UBC Theses and Dissertations
Street soccer in Vancouver : player accounts of homelessness, sport, and social identity O'Rourke, Joseph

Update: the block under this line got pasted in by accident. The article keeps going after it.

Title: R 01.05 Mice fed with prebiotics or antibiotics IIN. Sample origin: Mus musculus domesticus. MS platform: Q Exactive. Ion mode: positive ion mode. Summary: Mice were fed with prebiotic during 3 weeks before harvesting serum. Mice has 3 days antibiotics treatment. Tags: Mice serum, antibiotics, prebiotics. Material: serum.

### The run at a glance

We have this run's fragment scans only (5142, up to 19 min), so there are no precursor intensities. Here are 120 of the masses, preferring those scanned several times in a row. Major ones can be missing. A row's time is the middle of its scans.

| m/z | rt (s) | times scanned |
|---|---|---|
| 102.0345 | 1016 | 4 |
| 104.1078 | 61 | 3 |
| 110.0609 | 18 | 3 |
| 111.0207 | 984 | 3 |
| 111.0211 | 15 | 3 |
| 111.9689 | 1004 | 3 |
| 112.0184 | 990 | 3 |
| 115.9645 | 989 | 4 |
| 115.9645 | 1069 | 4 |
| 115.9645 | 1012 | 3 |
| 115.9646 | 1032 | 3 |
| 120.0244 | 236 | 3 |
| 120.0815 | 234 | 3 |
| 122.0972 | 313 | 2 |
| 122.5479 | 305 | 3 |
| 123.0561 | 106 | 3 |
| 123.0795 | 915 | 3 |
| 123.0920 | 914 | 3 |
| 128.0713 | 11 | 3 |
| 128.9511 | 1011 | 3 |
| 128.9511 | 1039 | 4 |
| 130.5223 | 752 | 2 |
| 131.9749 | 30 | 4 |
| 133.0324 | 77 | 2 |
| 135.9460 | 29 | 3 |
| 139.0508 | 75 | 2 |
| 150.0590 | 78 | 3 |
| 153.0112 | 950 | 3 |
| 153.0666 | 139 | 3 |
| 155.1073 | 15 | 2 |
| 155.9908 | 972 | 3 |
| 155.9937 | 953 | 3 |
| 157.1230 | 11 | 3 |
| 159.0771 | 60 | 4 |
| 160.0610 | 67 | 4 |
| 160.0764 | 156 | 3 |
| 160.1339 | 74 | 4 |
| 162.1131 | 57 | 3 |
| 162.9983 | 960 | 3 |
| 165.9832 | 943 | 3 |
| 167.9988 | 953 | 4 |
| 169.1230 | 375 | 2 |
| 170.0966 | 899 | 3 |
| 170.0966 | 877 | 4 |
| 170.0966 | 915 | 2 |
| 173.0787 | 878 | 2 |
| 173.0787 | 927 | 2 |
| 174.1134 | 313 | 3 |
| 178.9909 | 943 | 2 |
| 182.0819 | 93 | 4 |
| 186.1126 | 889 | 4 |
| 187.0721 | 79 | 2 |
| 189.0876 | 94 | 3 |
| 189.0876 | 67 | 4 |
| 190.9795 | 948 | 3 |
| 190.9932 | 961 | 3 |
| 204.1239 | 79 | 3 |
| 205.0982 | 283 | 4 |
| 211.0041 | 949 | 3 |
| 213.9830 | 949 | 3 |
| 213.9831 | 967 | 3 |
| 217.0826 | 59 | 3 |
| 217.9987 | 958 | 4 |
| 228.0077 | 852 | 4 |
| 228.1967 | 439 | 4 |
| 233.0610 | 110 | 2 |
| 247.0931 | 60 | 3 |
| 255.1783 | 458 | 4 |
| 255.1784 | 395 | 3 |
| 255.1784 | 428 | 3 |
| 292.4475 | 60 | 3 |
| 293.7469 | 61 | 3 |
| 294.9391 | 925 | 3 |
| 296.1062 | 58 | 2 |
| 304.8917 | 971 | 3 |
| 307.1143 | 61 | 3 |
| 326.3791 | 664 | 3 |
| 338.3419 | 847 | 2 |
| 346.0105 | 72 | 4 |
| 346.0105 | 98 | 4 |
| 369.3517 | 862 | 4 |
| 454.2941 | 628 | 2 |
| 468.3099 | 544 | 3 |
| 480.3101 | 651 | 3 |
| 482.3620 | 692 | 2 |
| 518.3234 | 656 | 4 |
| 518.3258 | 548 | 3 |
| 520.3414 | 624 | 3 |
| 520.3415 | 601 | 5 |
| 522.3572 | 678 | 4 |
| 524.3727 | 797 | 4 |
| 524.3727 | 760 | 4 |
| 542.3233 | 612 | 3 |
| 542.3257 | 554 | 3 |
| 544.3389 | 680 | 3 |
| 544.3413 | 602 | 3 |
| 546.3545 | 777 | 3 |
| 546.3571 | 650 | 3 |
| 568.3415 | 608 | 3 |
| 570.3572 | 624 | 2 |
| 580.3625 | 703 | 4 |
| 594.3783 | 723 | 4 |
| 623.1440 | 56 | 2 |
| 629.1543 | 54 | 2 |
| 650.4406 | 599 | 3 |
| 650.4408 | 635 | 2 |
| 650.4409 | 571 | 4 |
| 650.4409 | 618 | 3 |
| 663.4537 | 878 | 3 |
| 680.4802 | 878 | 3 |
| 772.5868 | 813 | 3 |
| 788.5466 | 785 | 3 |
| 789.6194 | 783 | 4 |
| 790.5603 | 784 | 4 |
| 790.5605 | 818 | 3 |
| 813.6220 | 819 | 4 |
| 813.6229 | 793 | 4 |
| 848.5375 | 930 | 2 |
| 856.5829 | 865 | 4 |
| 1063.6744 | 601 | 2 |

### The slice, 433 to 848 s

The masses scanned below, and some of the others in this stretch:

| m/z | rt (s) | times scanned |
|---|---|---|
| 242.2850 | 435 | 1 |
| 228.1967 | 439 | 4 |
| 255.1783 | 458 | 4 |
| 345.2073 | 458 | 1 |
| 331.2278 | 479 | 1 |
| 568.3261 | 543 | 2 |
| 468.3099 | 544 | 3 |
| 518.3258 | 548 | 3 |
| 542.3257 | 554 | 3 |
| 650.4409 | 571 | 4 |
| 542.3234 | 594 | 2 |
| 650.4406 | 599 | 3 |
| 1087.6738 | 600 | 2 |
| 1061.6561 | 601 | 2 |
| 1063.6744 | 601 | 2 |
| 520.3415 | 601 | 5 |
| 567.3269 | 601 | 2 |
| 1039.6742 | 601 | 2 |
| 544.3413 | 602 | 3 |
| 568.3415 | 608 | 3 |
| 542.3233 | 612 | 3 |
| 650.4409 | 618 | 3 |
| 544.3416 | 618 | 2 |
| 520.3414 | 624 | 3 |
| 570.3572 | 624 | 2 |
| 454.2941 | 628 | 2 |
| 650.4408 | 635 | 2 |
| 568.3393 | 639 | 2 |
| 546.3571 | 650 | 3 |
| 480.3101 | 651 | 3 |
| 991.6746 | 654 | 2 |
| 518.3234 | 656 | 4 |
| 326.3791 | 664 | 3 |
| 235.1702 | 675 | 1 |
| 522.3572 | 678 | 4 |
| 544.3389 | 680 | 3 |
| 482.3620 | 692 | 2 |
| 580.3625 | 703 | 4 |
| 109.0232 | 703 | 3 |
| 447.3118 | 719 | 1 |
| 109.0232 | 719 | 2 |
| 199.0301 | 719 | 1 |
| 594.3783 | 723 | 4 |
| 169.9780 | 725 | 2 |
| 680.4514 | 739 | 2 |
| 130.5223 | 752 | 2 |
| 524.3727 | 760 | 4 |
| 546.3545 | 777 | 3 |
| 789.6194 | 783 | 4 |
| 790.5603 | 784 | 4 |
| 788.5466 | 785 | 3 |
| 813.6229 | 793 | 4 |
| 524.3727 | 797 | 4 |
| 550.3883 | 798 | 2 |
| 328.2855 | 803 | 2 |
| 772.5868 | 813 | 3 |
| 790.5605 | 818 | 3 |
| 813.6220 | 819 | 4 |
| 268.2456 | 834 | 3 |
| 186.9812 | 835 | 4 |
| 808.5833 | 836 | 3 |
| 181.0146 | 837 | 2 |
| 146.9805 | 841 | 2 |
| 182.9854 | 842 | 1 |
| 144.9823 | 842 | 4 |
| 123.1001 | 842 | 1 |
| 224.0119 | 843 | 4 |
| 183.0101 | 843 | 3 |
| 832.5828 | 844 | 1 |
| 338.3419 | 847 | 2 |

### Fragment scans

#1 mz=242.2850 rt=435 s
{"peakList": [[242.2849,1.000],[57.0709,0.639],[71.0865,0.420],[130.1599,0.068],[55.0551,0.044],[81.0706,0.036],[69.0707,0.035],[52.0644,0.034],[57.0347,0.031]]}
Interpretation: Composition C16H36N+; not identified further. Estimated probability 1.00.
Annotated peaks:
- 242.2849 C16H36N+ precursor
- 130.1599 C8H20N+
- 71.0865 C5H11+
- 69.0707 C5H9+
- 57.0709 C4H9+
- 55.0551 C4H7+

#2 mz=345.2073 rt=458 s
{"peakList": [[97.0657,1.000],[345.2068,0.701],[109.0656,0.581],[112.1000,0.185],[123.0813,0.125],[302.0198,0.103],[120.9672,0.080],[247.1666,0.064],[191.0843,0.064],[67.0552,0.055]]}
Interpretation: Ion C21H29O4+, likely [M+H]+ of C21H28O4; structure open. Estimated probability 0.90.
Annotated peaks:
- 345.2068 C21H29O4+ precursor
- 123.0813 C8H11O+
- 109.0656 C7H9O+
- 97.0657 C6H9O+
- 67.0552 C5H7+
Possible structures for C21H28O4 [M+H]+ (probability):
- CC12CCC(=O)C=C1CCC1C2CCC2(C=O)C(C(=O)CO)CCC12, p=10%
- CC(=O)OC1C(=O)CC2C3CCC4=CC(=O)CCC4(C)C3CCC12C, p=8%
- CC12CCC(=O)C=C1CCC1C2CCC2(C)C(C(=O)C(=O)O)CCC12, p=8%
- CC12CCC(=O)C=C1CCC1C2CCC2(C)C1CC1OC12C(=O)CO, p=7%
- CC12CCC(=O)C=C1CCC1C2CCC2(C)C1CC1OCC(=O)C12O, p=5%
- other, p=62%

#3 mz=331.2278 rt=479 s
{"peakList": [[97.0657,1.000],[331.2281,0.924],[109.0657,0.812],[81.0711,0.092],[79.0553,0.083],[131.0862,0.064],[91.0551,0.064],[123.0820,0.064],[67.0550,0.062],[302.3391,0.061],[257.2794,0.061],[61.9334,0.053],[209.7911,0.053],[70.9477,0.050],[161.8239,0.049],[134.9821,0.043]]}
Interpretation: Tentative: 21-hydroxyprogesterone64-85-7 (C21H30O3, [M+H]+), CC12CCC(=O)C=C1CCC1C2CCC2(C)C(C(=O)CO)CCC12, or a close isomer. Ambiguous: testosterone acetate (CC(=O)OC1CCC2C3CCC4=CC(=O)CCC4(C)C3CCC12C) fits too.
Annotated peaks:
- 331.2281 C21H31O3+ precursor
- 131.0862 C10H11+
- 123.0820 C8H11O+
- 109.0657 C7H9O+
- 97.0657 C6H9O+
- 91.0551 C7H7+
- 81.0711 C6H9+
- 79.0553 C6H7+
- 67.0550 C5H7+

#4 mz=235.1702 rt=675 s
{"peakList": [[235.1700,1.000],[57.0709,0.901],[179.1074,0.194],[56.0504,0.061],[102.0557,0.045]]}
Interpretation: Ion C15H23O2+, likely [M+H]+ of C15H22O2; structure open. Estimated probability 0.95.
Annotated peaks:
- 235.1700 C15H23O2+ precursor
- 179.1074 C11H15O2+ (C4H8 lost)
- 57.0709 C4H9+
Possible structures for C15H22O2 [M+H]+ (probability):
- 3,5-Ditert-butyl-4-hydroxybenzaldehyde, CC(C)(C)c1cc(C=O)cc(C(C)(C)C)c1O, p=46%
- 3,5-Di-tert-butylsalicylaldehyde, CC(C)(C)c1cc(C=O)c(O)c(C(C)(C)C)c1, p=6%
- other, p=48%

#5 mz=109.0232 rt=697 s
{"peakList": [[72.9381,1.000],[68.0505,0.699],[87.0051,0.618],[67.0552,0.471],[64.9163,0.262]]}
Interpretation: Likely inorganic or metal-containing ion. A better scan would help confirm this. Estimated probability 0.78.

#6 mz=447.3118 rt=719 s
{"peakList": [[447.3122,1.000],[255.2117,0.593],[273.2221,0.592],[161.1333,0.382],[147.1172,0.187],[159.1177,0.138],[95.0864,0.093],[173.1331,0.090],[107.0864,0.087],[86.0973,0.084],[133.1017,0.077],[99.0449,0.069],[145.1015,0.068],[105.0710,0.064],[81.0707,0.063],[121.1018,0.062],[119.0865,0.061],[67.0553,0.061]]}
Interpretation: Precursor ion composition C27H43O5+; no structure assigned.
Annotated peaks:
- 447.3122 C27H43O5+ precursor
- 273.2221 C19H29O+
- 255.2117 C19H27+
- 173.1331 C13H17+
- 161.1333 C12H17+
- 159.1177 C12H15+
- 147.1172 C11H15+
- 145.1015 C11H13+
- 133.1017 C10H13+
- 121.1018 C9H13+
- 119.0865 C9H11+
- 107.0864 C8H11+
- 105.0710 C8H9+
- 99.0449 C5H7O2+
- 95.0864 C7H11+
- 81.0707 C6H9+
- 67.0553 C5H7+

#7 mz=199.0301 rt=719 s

Background: The social and economic inequalities derived from homelessness have consistently been found to be related to depleted physical and psychological health (Stafford & Wood, 2017). Social connectivity and social identity (i.e., a sense of ‘us’) are increasingly recognized for their capacities to help people address a range of health challenges (e.g., addiction, social isolation, chronic mental health challenges; Beauchamp & Rhodes, 2020; C. Haslam et al., 2018). Street soccer programs represent a potential avenue for fostering social connectivity, social identity, and quality of life among people who have experienced homelessness. The focus of this study was the Vancouver Street Soccer League (VSSL), which provides a weekly soccer program for people experiencing homelessness, marginalization, and addiction in Vancouver’s Downtown Eastside neighbourhood. Objectives: The overall goals of my thesis research were to (1) understand the experiences of homeless and unstably housed players in the VSSL; and (2) understand how players felt the VSSL contributed to their sense of social connection, social identity, and well-being. Methods: Ten participants’ experiences (in their own words) were examined using two complementary approaches, namely Social Identity Mapping, combined with semi-structured interviews, in addition to over 50 hours of fieldwork that included playing at the VSSL’s weekly practices. Results: Four themes (and 11 sub-themes) were developed through reflexive thematic analysis. These included: (1) Coming together through soccer, (2) Dynamics motivating continued involvement in the VSSL, (3) Leaders and leadership: Social influence in the VSSL, and (4) The VSSL and health outcomes. Conclusions: Participants described being a VSSL player as like being part of a supportive family, where one can feel included and authentic. Participants also indicated that the VSSL represents an inclusive program with valued norms of social connectivity and friendly competition, and described notable experiences related to psychological safety, stigma, recovery (from illness or substance use), and shared leadership. Opportunities for practical application, future research directions, and the study’s limitations are discussed.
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